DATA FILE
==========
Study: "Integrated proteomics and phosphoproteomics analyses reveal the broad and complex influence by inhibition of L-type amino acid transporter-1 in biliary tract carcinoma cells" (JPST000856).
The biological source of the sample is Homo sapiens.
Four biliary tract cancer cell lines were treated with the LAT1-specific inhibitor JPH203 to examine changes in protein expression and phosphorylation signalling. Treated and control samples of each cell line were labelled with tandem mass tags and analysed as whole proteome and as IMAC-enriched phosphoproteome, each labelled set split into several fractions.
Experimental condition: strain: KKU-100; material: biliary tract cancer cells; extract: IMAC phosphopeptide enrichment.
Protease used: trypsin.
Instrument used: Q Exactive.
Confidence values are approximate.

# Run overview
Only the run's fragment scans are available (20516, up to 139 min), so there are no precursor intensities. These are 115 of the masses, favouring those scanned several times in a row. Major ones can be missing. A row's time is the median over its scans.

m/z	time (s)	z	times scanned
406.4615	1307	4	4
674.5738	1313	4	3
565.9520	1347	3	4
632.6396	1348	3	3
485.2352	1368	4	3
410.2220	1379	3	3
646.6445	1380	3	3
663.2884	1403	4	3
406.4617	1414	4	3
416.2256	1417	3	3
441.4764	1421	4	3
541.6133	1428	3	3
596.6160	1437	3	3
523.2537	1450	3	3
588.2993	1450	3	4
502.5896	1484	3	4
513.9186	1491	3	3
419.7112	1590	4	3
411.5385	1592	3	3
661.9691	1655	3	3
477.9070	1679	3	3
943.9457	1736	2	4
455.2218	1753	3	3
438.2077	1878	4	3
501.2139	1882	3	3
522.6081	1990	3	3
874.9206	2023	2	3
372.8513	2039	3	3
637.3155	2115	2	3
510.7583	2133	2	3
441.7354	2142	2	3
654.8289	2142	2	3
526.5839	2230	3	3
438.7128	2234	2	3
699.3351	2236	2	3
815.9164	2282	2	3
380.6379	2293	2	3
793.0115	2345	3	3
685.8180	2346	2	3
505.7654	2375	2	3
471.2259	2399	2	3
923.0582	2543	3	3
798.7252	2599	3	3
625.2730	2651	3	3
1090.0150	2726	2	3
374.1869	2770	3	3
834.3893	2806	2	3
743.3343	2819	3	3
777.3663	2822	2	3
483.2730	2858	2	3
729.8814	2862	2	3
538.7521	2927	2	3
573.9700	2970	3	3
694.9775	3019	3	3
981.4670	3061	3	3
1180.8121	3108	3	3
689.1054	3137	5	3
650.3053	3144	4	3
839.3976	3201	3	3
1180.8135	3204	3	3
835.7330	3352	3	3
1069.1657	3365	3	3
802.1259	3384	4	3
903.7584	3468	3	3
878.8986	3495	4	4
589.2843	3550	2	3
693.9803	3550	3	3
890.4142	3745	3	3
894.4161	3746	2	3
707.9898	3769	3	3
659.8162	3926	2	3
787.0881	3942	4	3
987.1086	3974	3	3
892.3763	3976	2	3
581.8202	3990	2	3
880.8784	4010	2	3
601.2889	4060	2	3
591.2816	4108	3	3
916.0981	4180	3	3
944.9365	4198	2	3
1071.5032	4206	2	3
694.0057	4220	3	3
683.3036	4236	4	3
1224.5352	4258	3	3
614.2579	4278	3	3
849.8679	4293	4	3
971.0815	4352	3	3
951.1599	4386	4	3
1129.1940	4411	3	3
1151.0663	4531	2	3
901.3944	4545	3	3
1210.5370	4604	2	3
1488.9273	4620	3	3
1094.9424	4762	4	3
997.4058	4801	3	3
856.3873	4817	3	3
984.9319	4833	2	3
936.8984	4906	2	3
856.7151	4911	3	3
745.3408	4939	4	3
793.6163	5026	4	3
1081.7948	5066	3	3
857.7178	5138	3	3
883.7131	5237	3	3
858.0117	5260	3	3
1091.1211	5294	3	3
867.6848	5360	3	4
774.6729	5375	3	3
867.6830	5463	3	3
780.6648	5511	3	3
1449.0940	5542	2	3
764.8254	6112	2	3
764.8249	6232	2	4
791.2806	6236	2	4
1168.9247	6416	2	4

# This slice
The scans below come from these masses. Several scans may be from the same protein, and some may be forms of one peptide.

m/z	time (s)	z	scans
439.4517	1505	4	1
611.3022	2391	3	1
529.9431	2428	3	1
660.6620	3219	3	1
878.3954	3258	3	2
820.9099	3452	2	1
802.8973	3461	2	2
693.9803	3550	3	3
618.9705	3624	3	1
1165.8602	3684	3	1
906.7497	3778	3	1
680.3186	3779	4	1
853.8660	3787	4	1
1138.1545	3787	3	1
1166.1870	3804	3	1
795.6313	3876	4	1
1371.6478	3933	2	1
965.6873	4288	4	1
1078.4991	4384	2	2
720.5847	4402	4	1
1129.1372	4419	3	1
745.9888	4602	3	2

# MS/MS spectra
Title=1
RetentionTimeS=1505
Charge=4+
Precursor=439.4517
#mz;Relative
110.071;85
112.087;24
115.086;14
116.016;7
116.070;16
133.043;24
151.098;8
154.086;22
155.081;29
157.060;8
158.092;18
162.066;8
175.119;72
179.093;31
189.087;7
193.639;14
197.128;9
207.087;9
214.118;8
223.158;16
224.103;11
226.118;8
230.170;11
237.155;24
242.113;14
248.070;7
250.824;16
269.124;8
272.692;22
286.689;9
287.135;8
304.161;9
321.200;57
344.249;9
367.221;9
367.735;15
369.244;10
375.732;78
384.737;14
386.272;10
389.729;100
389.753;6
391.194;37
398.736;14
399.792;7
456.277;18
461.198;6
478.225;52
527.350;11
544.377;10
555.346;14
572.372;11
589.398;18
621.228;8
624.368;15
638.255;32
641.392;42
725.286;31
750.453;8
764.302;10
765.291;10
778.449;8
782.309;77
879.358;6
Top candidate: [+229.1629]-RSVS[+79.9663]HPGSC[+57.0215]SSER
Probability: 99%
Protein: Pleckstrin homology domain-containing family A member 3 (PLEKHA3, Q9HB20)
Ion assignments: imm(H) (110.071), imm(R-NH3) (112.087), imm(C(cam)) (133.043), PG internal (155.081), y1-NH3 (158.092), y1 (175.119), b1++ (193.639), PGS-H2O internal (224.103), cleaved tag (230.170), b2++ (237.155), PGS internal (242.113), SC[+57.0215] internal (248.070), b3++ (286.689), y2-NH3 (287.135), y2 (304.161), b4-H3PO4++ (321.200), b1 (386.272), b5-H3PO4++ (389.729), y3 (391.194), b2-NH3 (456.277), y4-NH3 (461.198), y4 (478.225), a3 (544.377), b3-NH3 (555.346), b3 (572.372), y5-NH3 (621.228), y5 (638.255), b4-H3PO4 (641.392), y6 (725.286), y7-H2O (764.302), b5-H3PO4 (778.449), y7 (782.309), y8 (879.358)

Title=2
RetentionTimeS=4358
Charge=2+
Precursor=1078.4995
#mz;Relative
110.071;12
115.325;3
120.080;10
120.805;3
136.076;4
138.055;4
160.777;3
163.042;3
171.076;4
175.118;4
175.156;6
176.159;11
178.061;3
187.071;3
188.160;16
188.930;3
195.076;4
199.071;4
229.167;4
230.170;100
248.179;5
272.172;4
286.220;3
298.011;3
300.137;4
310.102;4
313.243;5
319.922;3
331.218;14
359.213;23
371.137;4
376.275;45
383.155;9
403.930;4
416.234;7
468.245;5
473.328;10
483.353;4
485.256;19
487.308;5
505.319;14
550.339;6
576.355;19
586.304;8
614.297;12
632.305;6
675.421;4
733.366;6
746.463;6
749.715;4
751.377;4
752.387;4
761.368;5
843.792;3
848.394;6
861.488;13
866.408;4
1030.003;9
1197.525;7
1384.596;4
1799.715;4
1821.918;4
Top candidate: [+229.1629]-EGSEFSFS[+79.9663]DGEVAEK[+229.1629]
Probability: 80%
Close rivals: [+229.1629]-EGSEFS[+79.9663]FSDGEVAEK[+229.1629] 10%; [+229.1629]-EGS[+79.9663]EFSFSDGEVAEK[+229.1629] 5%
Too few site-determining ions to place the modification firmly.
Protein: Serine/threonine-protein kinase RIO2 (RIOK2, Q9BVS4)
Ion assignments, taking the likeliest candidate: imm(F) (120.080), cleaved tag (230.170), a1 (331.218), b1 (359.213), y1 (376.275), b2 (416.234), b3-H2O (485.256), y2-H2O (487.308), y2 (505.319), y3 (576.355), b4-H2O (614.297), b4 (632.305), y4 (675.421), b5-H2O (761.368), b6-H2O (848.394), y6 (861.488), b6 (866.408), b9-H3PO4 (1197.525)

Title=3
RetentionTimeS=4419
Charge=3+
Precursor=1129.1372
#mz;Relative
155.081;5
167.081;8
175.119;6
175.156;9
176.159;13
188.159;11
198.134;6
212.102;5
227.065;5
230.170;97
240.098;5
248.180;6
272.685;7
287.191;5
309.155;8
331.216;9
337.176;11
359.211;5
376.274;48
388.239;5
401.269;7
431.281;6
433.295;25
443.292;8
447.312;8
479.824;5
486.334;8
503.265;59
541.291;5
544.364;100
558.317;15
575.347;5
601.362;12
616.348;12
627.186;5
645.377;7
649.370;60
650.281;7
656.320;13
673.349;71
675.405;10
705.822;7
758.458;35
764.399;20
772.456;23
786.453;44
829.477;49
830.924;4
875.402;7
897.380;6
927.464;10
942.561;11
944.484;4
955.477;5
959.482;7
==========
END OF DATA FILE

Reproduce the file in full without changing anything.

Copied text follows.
Study: "Integrated proteomics and phosphoproteomics analyses reveal the broad and complex influence by inhibition of L-type amino acid transporter-1 in biliary tract carcinoma cells" (JPST000856).
The biological source of the sample is Homo sapiens.
Four biliary tract cancer cell lines were treated with the LAT1-specific inhibitor JPH203 to examine changes in protein expression and phosphorylation signalling. Treated and control samples of each cell line were labelled with tandem mass tags and analysed as whole proteome and as IMAC-enriched phosphoproteome, each labelled set split into several fractions.
Experimental condition: strain: KKU-100; material: biliary tract cancer cells; extract: IMAC phosphopeptide enrichment.
Protease used: trypsin.
Instrument used: Q Exactive.
Confidence values are approximate.

# Run overview
Only the run's fragment scans are available (20516, up to 139 min), so there are no precursor intensities. These are 115 of the masses, favouring those scanned several times in a row. Major ones can be missing. A row's time is the median over its scans.

m/z	time (s)	z	times scanned
406.4615	1307	4	4
674.5738	1313	4	3
565.9520	1347	3	4
632.6396	1348	3	3
485.2352	1368	4	3
410.2220	1379	3	3
646.6445	1380	3	3
663.2884	1403	4	3
406.4617	1414	4	3
416.2256	1417	3	3
441.4764	1421	4	3
541.6133	1428	3	3
596.6160	1437	3	3
523.2537	1450	3	3
588.2993	1450	3	4
502.5896	1484	3	4
513.9186	1491	3	3
419.7112	1590	4	3
411.5385	1592	3	3
661.9691	1655	3	3
477.9070	1679	3	3
943.9457	1736	2	4
455.2218	1753	3	3
438.2077	1878	4	3
501.2139	1882	3	3
522.6081	1990	3	3
874.9206	2023	2	3
372.8513	2039	3	3
637.3155	2115	2	3
510.7583	2133	2	3
441.7354	2142	2	3
654.8289	2142	2	3
526.5839	2230	3	3
438.7128	2234	2	3
699.3351	2236	2	3
815.9164	2282	2	3
380.6379	2293	2	3
793.0115	2345	3	3
685.8180	2346	2	3
505.7654	2375	2	3
471.2259	2399	2	3
923.0582	2543	3	3
798.7252	2599	3	3
625.2730	2651	3	3
1090.0150	2726	2	3
374.1869	2770	3	3
834.3893	2806	2	3
743.3343	2819	3	3
777.3663	2822	2	3
483.2730	2858	2	3
729.8814	2862	2	3
538.7521	2927	2	3
573.9700	2970	3	3
694.9775	3019	3	3
981.4670	3061	3	3
1180.8121	3108	3	3
689.1054	3137	5	3
650.3053	3144	4	3
839.3976	3201	3	3
1180.8135	3204	3	3
835.7330	3352	3	3
1069.1657	3365	3	3
802.1259	3384	4	3
903.7584	3468	3	3
878.8986	3495	4	4
589.2843	3550	2	3
693.9803	3550	3	3
890.4142	3745	3	3
894.4161	3746	2	3
707.9898	3769	3	3
659.8162	3926	2	3
787.0881	3942	4	3
987.1086	3974	3	3
892.3763	3976	2	3
581.8202	3990	2	3
880.8784	4010	2	3
601.2889	4060	2	3
591.2816	4108	3	3
916.0981	4180	3	3
944.9365	4198	2	3
1071.5032	4206	2	3
694.0057	4220	3	3
683.3036	4236	4	3
1224.5352	4258	3	3
614.2579	4278	3	3
849.8679	4293	4	3
971.0815	4352	3	3
951.1599	4386	4	3
1129.1940	4411	3	3
1151.0663	4531	2	3
901.3944	4545	3	3
1210.5370	4604	2	3
1488.9273	4620	3	3
1094.9424	4762	4	3
997.4058	4801	3	3
856.3873	4817	3	3
984.9319	4833	2	3
936.8984	4906	2	3
856.7151	4911	3	3
745.3408	4939	4	3
793.6163	5026	4	3
1081.7948	5066	3	3
857.7178	5138	3	3
883.7131	5237	3	3
858.0117	5260	3	3
1091.1211	5294	3	3
867.6848	5360	3	4
774.6729	5375	3	3
867.6830	5463	3	3
780.6648	5511	3	3
1449.0940	5542	2	3
764.8254	6112	2	3
764.8249	6232	2	4
791.2806	6236	2	4
1168.9247	6416	2	4

# This slice
The scans below come from these masses. Several scans may be from the same protein, and some may be forms of one peptide.

m/z	time (s)	z	scans
439.4517	1505	4	1
611.3022	2391	3	1
529.9431	2428	3	1
660.6620	3219	3	1
878.3954	3258	3	2
820.9099	3452	2	1
802.8973	3461	2	2
693.9803	3550	3	3
618.9705	3624	3	1
1165.8602	3684	3	1
906.7497	3778	3	1
680.3186	3779	4	1
853.8660	3787	4	1
1138.1545	3787	3	1
1166.1870	3804	3	1
795.6313	3876	4	1
1371.6478	3933	2	1
965.6873	4288	4	1
1078.4991	4384	2	2
720.5847	4402	4	1
1129.1372	4419	3	1
745.9888	4602	3	2

# MS/MS spectra
Title=1
RetentionTimeS=1505
Charge=4+
Precursor=439.4517
#mz;Relative
110.071;85
112.087;24
115.086;14
116.016;7
116.070;16
133.043;24
151.098;8
154.086;22
155.081;29
157.060;8
158.092;18
162.066;8
175.119;72
179.093;31
189.087;7
193.639;14
197.128;9
207.087;9
214.118;8
223.158;16
224.103;11
226.118;8
230.170;11
237.155;24
242.113;14
248.070;7
250.824;16
269.124;8
272.692;22
286.689;9
287.135;8
304.161;9
321.200;57
344.249;9
367.221;9
367.735;15
369.244;10
375.732;78
384.737;14
386.272;10
389.729;100
389.753;6
391.194;37
398.736;14
399.792;7
456.277;18
461.198;6
478.225;52
527.350;11
544.377;10
555.346;14
572.372;11
589.398;18
621.228;8
624.368;15
638.255;32
641.392;42
725.286;31
750.453;8
764.302;10
765.291;10
778.449;8
782.309;77
879.358;6
Top candidate: [+229.1629]-RSVS[+79.9663]HPGSC[+57.0215]SSER
Probability: 99%
Protein: Pleckstrin homology domain-containing family A member 3 (PLEKHA3, Q9HB20)
Ion assignments: imm(H) (110.071), imm(R-NH3) (112.087), imm(C(cam)) (133.043), PG internal (155.081), y1-NH3 (158.092), y1 (175.119), b1++ (193.639), PGS-H2O internal (224.103), cleaved tag (230.170), b2++ (237.155), PGS internal (242.113), SC[+57.0215] internal (248.070), b3++ (286.689), y2-NH3 (287.135), y2 (304.161), b4-H3PO4++ (321.200), b1 (386.272), b5-H3PO4++ (389.729), y3 (391.194), b2-NH3 (456.277), y4-NH3 (461.198), y4 (478.225), a3 (544.377), b3-NH3 (555.346), b3 (572.372), y5-NH3 (621.228), y5 (638.255), b4-H3PO4 (641.392), y6 (725.286), y7-H2O (764.302), b5-H3PO4 (778.449), y7 (782.309), y8 (879.358)

Title=2
RetentionTimeS=4358
Charge=2+
Precursor=1078.4995
#mz;Relative
110.071;12
115.325;3
120.080;10
120.805;3
136.076;4
138.055;4
160.777;3
163.042;3
171.076;4
175.118;4
175.156;6
176.159;11
178.061;3
187.071;3
188.160;16
188.930;3
195.076;4
199.071;4
229.167;4
230.170;100
248.179;5
272.172;4
286.220;3
298.011;3
300.137;4
310.102;4
313.243;5
319.922;3
331.218;14
359.213;23
371.137;4
376.275;45
383.155;9
403.930;4
416.234;7
468.245;5
473.328;10
483.353;4
485.256;19
487.308;5
505.319;14
550.339;6
576.355;19
586.304;8
614.297;12
632.305;6
675.421;4
733.366;6
746.463;6
749.715;4
751.377;4
752.387;4
761.368;5
843.792;3
848.394;6
861.488;13
866.408;4
1030.003;9
1197.525;7
1384.596;4
1799.715;4
1821.918;4
Top candidate: [+229.1629]-EGSEFSFS[+79.9663]DGEVAEK[+229.1629]
Probability: 80%
Close rivals: [+229.1629]-EGSEFS[+79.9663]FSDGEVAEK[+229.1629] 10%; [+229.1629]-EGS[+79.9663]EFSFSDGEVAEK[+229.1629] 5%
Too few site-determining ions to place the modification firmly.
Protein: Serine/threonine-protein kinase RIO2 (RIOK2, Q9BVS4)
Ion assignments, taking the likeliest candidate: imm(F) (120.080), cleaved tag (230.170), a1 (331.218), b1 (359.213), y1 (376.275), b2 (416.234), b3-H2O (485.256), y2-H2O (487.308), y2 (505.319), y3 (576.355), b4-H2O (614.297), b4 (632.305), y4 (675.421), b5-H2O (761.368), b6-H2O (848.394), y6 (861.488), b6 (866.408), b9-H3PO4 (1197.525)

Title=3
RetentionTimeS=4419
Charge=3+
Precursor=1129.1372
#mz;Relative
155.081;5
167.081;8
175.119;6
175.156;9
176.159;13
188.159;11
198.134;6
212.102;5
227.065;5
230.170;97
240.098;5
248.180;6
272.685;7
287.191;5
309.155;8
331.216;9
337.176;11
359.211;5
376.274;48
388.239;5
401.269;7
431.281;6
433.295;25
443.292;8
447.312;8
479.824;5
486.334;8
503.265;59
541.291;5
544.364;100
558.317;15
575.347;5
601.362;12
616.348;12
627.186;5
645.377;7
649.370;60
650.281;7
656.320;13
673.349;71
675.405;10
705.822;7
758.458;35
764.399;20
772.456;23
786.453;44
829.477;49
830.924;4
875.402;7
897.380;6
927.464;10
942.561;11
944.484;4
955.477;5
959.482;7